The project was initially met with some criticism by Hong Kong residents who pointed out that the public was not consulted about the museum – the standard practice for the construction of public facilities. Some also criticised the decision to directly assign an architecture company instead of having an open tender.
In defence, Chan argued that putting together the Hong Kong Palace Museum required working closely with the museum in Beijing to secure a contract for the loan of its exclusive artwork; Hong Kong officials could not afford to risk having the project being rejected by the public.
“I was told many cities want to get their own Palace Museum. Shanghai could do one also … this kind of thing is very competitive, so you don’t want to throw it [the responsibility] to the public. What if you do a public discussion and at the end you don’t get their support? You’ll [turn] this thing into a huge embarrassment. So I think that’s why it couldn’t be done from the bottom up. It had to be done on a high level to secure the deal,” Chan said.
He added that avoiding the usual bureaucratic processes allowed them to complete the project on time and HK$240 million (MOP 247 million) under budget.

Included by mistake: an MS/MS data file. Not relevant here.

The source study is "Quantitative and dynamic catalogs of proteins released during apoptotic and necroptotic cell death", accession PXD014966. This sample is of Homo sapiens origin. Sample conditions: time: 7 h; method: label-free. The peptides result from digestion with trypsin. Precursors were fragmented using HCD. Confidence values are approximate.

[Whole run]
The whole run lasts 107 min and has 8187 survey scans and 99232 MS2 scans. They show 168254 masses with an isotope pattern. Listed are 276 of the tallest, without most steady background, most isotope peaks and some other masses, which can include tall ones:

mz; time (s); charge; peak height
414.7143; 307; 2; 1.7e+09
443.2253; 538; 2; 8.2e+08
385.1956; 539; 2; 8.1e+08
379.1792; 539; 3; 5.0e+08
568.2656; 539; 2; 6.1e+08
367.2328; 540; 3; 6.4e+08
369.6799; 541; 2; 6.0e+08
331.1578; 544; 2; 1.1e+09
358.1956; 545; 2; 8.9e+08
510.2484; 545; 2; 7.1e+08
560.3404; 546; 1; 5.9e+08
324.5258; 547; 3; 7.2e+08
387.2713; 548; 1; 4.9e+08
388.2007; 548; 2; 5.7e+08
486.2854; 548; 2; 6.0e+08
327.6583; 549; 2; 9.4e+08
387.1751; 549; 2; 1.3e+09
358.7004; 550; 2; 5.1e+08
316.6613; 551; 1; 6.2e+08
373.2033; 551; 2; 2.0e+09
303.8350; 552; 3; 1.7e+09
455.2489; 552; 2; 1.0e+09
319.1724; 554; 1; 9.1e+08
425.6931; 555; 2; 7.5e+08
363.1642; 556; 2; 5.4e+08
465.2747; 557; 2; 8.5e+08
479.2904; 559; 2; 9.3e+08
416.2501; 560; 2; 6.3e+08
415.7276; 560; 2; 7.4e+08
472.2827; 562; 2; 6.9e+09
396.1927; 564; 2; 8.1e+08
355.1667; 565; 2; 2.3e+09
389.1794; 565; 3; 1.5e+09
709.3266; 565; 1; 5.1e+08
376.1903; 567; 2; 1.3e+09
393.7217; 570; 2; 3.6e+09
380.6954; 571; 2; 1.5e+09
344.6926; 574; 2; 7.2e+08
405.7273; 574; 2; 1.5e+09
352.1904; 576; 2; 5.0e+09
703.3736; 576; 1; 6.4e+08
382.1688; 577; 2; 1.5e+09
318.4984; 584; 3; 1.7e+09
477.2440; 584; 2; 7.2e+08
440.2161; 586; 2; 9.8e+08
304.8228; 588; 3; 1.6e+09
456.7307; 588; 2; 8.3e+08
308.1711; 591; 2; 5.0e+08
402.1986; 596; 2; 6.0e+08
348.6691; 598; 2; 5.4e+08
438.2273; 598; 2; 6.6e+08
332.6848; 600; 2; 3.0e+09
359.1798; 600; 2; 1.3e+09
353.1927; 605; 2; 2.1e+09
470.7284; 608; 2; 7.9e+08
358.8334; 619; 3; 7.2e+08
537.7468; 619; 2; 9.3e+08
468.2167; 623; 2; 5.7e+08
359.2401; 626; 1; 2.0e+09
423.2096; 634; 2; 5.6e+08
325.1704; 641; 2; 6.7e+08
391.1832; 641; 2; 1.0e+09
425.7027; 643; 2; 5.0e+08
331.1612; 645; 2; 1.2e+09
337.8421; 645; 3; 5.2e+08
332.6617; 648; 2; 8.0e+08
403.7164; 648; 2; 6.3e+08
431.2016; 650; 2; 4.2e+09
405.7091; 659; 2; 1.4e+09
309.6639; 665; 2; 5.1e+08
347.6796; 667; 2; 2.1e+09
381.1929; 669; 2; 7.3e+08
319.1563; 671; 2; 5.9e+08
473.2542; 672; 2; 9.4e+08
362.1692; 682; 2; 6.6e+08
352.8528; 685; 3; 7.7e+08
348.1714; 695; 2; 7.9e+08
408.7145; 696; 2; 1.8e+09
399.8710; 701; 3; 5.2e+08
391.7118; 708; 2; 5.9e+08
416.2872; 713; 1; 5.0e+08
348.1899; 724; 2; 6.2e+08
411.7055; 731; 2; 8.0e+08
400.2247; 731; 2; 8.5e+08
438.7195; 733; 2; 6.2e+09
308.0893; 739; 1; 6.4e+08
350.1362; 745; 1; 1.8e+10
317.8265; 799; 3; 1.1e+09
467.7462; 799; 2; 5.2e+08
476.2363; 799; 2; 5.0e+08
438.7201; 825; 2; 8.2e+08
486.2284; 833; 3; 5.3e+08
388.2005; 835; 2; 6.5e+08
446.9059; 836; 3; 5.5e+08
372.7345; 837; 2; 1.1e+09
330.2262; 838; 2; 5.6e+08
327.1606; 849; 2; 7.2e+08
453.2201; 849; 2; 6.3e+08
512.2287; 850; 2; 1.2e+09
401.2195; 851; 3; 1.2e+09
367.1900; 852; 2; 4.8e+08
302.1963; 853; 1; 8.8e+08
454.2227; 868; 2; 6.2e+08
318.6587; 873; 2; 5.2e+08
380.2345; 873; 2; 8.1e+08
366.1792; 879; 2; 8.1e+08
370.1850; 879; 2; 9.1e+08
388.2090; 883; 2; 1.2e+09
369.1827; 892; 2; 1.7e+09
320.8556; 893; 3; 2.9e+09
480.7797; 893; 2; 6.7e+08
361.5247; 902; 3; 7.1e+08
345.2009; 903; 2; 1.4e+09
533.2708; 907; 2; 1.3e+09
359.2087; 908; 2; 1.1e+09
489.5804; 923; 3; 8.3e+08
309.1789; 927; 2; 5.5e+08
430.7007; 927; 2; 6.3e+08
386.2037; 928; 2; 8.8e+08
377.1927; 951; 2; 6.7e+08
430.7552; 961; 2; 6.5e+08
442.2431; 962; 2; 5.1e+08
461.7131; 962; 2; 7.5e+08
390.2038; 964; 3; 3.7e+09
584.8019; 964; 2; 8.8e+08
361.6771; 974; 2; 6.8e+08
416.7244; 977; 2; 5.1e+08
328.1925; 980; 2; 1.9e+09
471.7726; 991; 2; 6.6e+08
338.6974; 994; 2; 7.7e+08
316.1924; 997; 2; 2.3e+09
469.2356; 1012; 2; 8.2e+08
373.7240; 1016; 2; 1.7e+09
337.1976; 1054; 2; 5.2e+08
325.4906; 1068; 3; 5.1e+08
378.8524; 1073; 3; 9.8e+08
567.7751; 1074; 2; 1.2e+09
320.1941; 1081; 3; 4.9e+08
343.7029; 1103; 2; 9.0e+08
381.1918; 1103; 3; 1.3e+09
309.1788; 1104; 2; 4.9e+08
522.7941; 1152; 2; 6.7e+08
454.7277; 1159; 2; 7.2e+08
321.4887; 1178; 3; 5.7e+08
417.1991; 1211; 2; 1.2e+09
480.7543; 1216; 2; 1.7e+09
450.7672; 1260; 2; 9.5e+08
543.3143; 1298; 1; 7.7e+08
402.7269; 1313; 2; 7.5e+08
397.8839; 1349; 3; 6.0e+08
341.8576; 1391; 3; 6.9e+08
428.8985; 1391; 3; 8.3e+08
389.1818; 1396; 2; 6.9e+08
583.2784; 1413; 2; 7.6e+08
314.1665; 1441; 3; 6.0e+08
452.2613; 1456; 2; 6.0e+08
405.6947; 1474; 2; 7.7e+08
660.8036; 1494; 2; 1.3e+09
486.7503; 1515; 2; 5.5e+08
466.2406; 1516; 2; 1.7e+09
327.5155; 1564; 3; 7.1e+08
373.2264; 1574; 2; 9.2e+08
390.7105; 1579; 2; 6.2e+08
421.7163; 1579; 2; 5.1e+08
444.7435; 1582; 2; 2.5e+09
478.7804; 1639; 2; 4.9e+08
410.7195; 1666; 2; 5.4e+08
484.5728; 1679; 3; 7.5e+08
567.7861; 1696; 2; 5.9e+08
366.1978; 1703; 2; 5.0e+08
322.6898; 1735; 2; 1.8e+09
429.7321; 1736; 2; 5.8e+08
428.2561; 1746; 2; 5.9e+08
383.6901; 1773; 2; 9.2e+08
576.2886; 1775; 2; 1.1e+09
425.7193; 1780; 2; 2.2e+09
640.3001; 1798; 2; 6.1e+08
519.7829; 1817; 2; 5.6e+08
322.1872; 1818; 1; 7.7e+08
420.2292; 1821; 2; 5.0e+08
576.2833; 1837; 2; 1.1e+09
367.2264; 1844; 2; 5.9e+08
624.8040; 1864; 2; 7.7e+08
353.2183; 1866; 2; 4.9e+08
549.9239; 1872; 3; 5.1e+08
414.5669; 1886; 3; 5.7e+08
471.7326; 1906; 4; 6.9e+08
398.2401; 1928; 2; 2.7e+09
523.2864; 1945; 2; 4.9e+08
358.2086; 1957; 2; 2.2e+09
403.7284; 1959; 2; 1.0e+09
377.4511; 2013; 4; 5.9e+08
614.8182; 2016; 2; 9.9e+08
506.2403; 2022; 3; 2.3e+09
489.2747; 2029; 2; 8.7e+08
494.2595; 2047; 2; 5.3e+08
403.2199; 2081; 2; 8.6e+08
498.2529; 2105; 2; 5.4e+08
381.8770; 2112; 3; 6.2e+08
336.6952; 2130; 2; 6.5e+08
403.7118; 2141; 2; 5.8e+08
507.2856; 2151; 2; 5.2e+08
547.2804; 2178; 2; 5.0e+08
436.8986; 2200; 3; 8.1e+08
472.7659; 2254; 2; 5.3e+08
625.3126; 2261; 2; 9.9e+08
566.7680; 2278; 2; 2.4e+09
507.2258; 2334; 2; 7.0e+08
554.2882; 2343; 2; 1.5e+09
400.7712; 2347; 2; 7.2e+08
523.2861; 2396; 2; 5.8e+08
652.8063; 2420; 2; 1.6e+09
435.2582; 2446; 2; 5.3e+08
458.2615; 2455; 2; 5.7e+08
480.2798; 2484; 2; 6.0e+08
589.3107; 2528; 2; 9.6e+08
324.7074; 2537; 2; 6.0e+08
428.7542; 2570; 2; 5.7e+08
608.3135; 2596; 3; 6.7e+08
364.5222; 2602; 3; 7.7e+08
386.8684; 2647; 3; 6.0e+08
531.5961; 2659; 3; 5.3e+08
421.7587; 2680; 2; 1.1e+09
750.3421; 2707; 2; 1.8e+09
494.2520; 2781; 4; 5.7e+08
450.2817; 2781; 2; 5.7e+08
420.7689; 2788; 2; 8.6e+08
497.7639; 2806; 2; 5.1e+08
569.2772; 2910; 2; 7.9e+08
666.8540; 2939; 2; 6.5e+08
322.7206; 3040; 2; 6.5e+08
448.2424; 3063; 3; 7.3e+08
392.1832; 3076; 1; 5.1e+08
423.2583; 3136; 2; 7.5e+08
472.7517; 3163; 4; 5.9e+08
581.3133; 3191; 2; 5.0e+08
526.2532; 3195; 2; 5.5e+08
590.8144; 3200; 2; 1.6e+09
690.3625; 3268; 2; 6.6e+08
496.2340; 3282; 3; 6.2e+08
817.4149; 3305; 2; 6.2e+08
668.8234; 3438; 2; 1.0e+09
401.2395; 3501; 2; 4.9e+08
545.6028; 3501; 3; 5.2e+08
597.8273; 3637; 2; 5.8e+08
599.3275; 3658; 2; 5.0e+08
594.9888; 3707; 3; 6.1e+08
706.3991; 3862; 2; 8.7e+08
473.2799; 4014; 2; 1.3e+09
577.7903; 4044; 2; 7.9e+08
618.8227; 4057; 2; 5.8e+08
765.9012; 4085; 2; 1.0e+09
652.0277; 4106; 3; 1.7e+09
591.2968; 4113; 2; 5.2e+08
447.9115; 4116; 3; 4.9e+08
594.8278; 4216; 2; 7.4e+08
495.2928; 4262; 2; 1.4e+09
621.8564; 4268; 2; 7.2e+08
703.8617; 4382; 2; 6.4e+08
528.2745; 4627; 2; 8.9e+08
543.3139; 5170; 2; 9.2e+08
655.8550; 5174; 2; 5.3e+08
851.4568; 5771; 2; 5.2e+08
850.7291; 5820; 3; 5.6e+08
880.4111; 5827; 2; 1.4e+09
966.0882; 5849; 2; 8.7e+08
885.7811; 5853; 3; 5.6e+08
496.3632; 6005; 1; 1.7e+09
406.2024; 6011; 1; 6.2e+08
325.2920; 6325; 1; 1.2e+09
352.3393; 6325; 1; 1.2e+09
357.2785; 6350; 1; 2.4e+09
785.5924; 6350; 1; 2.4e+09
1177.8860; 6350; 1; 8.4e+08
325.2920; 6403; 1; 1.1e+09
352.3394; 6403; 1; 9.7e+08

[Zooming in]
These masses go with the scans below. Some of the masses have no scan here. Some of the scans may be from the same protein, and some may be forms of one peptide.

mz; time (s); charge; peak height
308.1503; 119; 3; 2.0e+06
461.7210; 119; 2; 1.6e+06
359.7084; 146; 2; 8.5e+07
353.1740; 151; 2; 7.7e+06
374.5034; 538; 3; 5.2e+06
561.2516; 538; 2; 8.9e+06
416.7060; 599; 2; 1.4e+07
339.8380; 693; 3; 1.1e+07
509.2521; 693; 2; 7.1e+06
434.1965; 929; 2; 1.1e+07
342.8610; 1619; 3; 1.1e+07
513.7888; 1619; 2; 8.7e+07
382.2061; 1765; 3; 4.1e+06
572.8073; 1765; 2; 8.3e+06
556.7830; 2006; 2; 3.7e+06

Building a museum of this scale on a tight deadline was challenging enough, but doing so during a time of political turmoil (2019 protests in Hong Kong) and a global health crisis added other hurdles.
In 2019, Daisy Yiyou Wang was brought onto the team as deputy director of curatorial and programming. Born and raised in Hunan province, Wang was previously based in the United States, where she worked as a curator of Chinese and East Asian art at the Peabody Essex Museum in Massachusetts and the Chinese art specialist at the National Museum of Asian Art in Washington, DC.
“In the United States, the museum business has [existed] for over 100 years, so it’s a very mature system. Doing an exhibition there is like regular warfare – you know what you’re getting into, you know what weapons you’ll use and you’ll know how long it will take. But in Hong Kong, it’s more like guerilla warfare. You have to be very nimble and you have to be prepared for unexpected situations,” Wang admits with a laugh.